At 11a.m. this morning Professor Chris Whitty and Sir Patrick Vallance held a press-briefing where they attempted, again, to frighten the public with wild stories, predictions (that they insisted weren’t predictions) vague analysis about the NHS being overwhelmed, and the spectre of death lurking outside, all in order to ‘soften up’ the British public for a second lockdown.
As they told us that ‘cases were rising’ and hospital admissions too, they failed to tell us the actual numbers, or that deaths from Coronavirus remain in the handful and have been for months, or that their calculations thus-far have been wildly inaccurate at best, and more likely, entirely fraudulent.
Their ‘case’ for project fear 2.0 all hinged on one graph showing what ‘could’ happen but, they made a point of saying, this was not a prediction. Well, if it wasn’t ‘actual’ data and it wasn’t ‘predicted’ data then what exactly was it? Lies? Fantasy? Scaremongering? What exactly IS the point of showing this graph if not to frighten us all into another lockdown?
All of the data in red is fictitious, based on a theory of what the virus could do if it had a mind say Whitty and Vallance. The very same theory that was sold to us as ‘fact’ six months ago and most probably calculated using the same duff algorithm that we exposed as faulty in July. A theory that proved wrong for the first lockdown, and so in all likelihood will be wrong again.
The difference between March and now, in terms of understanding this virus, is that we have had six months to see what has actually happened, and not what the experts told us had.
This was a press 'briefing' and not a press conference so the two scientists were not challenged on any of their theories. That said, even if the press had been allowed to ask questions they would have failed to do so as the mainstream media appear to have abandoned their role as investigators of fact, happy to promote the doomsday scenarios as the gospel truth.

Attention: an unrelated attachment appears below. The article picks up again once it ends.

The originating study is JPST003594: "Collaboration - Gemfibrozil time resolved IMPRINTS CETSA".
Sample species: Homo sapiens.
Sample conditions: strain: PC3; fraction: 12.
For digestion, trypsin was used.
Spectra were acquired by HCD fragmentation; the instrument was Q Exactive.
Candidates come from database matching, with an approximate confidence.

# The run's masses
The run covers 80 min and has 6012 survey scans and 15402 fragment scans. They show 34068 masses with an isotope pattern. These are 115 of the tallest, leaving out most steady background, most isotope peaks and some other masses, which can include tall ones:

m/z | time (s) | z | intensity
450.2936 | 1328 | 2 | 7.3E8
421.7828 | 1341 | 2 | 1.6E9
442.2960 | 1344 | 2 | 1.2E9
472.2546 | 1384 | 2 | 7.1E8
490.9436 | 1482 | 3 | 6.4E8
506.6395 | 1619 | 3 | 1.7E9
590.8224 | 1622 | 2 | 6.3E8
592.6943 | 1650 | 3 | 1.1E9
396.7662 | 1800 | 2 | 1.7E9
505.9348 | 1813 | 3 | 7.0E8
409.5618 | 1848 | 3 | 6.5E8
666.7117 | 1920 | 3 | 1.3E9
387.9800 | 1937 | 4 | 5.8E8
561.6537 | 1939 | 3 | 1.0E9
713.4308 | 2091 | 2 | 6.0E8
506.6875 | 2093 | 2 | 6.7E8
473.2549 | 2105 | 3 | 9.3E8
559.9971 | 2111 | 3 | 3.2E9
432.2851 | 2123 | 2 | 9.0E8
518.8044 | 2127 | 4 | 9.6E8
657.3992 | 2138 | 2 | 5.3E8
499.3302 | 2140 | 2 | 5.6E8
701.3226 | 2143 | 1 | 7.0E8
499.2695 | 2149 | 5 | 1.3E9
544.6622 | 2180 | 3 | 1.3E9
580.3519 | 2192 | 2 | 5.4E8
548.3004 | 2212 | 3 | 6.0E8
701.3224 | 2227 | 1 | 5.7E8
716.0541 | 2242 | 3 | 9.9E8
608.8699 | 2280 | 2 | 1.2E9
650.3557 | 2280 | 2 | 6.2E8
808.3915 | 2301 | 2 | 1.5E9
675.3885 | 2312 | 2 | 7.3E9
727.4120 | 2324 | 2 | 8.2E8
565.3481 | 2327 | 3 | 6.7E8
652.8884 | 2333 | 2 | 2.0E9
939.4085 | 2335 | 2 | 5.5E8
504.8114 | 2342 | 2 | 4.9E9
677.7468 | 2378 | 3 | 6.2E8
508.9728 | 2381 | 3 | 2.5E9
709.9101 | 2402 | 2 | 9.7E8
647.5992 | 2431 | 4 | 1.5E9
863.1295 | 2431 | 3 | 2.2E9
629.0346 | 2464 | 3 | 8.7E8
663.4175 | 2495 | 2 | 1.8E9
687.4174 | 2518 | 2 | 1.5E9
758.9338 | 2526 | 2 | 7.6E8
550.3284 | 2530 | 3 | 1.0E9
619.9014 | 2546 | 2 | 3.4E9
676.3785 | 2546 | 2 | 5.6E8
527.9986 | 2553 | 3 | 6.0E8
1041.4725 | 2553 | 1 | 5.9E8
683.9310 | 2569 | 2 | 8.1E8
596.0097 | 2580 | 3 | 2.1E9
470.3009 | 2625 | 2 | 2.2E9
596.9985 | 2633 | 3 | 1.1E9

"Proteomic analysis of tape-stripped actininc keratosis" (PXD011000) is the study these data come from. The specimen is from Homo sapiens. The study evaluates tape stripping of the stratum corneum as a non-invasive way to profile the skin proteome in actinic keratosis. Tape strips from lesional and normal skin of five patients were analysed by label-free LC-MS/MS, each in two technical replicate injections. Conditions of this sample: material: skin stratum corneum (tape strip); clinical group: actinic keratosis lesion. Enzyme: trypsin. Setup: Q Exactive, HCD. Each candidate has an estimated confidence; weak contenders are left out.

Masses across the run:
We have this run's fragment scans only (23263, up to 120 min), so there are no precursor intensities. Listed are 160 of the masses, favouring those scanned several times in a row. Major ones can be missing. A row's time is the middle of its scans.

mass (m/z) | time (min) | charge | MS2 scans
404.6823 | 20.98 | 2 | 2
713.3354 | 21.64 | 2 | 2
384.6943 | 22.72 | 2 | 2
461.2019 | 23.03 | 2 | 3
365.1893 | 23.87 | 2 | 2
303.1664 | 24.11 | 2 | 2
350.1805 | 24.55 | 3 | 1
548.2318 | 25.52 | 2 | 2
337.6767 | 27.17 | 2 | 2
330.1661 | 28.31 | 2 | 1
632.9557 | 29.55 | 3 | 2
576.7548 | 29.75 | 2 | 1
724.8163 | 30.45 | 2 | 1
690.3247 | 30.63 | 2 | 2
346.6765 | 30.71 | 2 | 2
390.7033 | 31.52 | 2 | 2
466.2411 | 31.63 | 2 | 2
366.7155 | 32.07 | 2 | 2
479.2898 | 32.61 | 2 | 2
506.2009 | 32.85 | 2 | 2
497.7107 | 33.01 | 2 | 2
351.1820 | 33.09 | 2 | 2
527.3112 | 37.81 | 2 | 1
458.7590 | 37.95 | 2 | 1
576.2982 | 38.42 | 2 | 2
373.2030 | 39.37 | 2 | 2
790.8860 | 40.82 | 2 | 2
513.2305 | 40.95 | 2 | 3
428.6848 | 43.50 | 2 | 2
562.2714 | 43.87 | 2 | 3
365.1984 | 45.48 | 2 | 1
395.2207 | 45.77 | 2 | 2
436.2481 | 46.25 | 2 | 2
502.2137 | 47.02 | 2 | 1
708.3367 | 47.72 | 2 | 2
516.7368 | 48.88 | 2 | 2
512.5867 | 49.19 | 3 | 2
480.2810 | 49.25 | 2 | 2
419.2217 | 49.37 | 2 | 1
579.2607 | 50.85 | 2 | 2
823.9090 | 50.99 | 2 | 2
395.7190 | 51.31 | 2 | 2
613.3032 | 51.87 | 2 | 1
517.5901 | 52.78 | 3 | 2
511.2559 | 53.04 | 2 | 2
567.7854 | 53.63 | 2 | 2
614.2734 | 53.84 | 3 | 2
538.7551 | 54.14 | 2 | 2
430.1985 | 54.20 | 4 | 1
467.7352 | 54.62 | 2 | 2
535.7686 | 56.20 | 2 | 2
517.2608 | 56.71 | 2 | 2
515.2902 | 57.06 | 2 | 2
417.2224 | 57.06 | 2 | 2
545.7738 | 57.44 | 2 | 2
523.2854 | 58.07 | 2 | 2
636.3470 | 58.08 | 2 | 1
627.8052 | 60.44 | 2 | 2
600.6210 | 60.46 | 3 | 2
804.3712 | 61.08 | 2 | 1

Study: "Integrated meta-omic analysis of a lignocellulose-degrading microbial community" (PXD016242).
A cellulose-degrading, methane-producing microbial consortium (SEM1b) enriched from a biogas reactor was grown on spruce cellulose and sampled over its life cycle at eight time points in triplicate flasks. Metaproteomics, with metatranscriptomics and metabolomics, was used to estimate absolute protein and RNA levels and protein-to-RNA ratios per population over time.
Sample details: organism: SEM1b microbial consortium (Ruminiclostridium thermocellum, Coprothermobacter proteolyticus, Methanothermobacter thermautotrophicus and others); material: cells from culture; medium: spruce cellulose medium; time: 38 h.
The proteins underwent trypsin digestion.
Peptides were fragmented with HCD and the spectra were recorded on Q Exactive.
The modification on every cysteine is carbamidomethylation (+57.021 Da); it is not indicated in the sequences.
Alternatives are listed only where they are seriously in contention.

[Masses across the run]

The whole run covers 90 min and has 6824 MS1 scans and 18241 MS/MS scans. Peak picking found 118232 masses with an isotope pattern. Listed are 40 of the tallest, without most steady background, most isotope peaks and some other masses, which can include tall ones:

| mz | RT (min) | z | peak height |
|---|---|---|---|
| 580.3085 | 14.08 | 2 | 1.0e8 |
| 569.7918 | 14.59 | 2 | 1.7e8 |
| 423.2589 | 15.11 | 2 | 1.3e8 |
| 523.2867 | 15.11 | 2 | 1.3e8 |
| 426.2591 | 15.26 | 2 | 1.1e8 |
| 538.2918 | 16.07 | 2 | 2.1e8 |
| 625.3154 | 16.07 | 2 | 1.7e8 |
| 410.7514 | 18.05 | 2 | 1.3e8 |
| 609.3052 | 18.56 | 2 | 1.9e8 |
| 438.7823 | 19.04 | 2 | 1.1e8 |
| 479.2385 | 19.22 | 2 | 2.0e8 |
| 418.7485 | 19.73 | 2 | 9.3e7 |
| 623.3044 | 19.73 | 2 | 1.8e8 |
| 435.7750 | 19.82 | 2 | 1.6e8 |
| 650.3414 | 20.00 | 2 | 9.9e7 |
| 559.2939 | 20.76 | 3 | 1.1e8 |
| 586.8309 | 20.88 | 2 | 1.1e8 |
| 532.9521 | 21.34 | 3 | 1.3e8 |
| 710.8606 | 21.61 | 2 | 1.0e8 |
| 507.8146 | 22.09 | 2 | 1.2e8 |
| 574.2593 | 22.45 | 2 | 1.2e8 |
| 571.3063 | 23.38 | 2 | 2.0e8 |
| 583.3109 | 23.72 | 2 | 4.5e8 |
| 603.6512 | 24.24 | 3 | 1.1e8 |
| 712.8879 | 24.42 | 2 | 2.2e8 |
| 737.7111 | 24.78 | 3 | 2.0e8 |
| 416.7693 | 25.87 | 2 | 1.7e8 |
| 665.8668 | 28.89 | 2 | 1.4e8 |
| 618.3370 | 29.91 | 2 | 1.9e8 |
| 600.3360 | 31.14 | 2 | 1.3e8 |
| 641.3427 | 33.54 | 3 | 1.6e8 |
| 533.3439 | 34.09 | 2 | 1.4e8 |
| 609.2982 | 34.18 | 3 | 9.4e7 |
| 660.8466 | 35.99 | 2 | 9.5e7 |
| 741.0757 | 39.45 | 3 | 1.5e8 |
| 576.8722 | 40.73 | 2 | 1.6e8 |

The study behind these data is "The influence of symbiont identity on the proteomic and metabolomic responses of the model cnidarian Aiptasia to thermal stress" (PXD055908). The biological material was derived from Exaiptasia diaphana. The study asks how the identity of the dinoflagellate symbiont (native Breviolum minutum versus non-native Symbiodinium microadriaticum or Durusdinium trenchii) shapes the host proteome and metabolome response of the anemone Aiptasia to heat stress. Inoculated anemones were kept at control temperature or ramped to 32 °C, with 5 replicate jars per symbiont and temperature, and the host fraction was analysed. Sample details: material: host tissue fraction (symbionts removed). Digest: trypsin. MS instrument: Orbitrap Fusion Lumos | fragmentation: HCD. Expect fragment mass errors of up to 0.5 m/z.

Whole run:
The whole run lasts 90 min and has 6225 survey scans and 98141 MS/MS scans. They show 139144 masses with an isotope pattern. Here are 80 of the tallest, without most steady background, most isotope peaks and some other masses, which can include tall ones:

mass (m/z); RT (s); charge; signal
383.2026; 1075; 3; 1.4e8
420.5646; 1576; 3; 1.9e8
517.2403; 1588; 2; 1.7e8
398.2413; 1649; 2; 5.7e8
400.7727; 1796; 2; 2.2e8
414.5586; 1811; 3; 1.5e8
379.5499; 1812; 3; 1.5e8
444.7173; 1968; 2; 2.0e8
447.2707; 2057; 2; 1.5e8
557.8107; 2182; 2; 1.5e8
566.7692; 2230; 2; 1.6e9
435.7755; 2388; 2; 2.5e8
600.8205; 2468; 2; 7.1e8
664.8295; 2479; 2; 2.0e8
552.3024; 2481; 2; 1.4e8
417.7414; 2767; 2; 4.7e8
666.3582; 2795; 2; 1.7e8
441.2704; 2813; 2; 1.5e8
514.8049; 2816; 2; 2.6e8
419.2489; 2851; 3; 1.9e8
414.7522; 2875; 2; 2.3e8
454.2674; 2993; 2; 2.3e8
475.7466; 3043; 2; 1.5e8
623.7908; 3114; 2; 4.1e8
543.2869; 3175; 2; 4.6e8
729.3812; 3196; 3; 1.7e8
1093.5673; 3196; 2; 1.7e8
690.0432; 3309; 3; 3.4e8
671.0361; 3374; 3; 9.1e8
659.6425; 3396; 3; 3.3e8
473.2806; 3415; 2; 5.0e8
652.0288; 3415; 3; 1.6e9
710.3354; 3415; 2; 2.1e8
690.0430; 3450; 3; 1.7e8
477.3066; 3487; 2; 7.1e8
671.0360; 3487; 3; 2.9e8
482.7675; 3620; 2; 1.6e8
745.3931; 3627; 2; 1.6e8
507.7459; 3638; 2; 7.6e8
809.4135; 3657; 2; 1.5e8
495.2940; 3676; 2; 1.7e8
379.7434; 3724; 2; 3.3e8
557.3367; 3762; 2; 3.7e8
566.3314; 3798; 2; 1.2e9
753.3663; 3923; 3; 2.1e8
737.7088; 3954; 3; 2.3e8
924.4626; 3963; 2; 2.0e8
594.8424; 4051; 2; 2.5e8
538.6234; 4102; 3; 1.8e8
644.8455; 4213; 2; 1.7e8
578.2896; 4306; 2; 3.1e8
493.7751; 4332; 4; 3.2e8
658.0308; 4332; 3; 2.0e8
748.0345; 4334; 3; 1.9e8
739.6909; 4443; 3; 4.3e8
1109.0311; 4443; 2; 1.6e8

Whitty and Vallance were blatantly ramping-up fear in order for another lockdown (now called a Circuit Breaker) to be announced later this week. All of this appears to be creating another crisis at the very time Parliament is due to vote on whether to renew the Coronavirus Bill or not. Whitty and Vallance are the crisis actors of this piece, claiming that we are seeing a ‘second wave’ when in reality, Deaths, literally the only metric worth looking at, remain in the handful. Today’s briefing was much more to do with the political needs of the Government than any plague.
We know that the original data model was for a different virus and didn’t work; we know that Neil Ferguson (who is STILL producing these models despite his public resignation) has an appalling record of making wildly inaccurate predictions on death rates for every virus outbreak in two decades; we know that the supposed death figures have been falsified with any number of other causes, from seasonal flu to being run over by a bus, all being classed as Covid-19; and we know that any lockdown is unnecessary as we have complete data on what actually happens without a lockdown from Sweden.
This briefing comes on the same day as Thirty-two academics warn Boris Johnson to think twice about an ‘unneeded’ second lockdown. The scientists and doctors have written to the Prime Minister urging him not to opt for a second lockdown and to stop presenting Covid-19 as a mortal danger. Thirty-two top academics have called on Boris Johnson and his scientific and medical advisers to avoid a knee-jerk reaction to rising cases and hospitalisations. They said the debate about coronavirus is 'unhelpful' because it is divided between people who want total lockdowns and people who want no restrictions at all. Calling for decision-makers to 'step back' and think carefully about what to do next, the researchers said there had not yet been any 'readily observable pattern' between tight social distancing rules and the numbers of people dying of coronavirus. The open letter was written by Oxford's Professor Sunetra Gupta and Professor Carl Heneghan, by the University of Buckingham's Professor Karol Sikora, and by Sam Williams, director of the consultancy firm Economic Insight.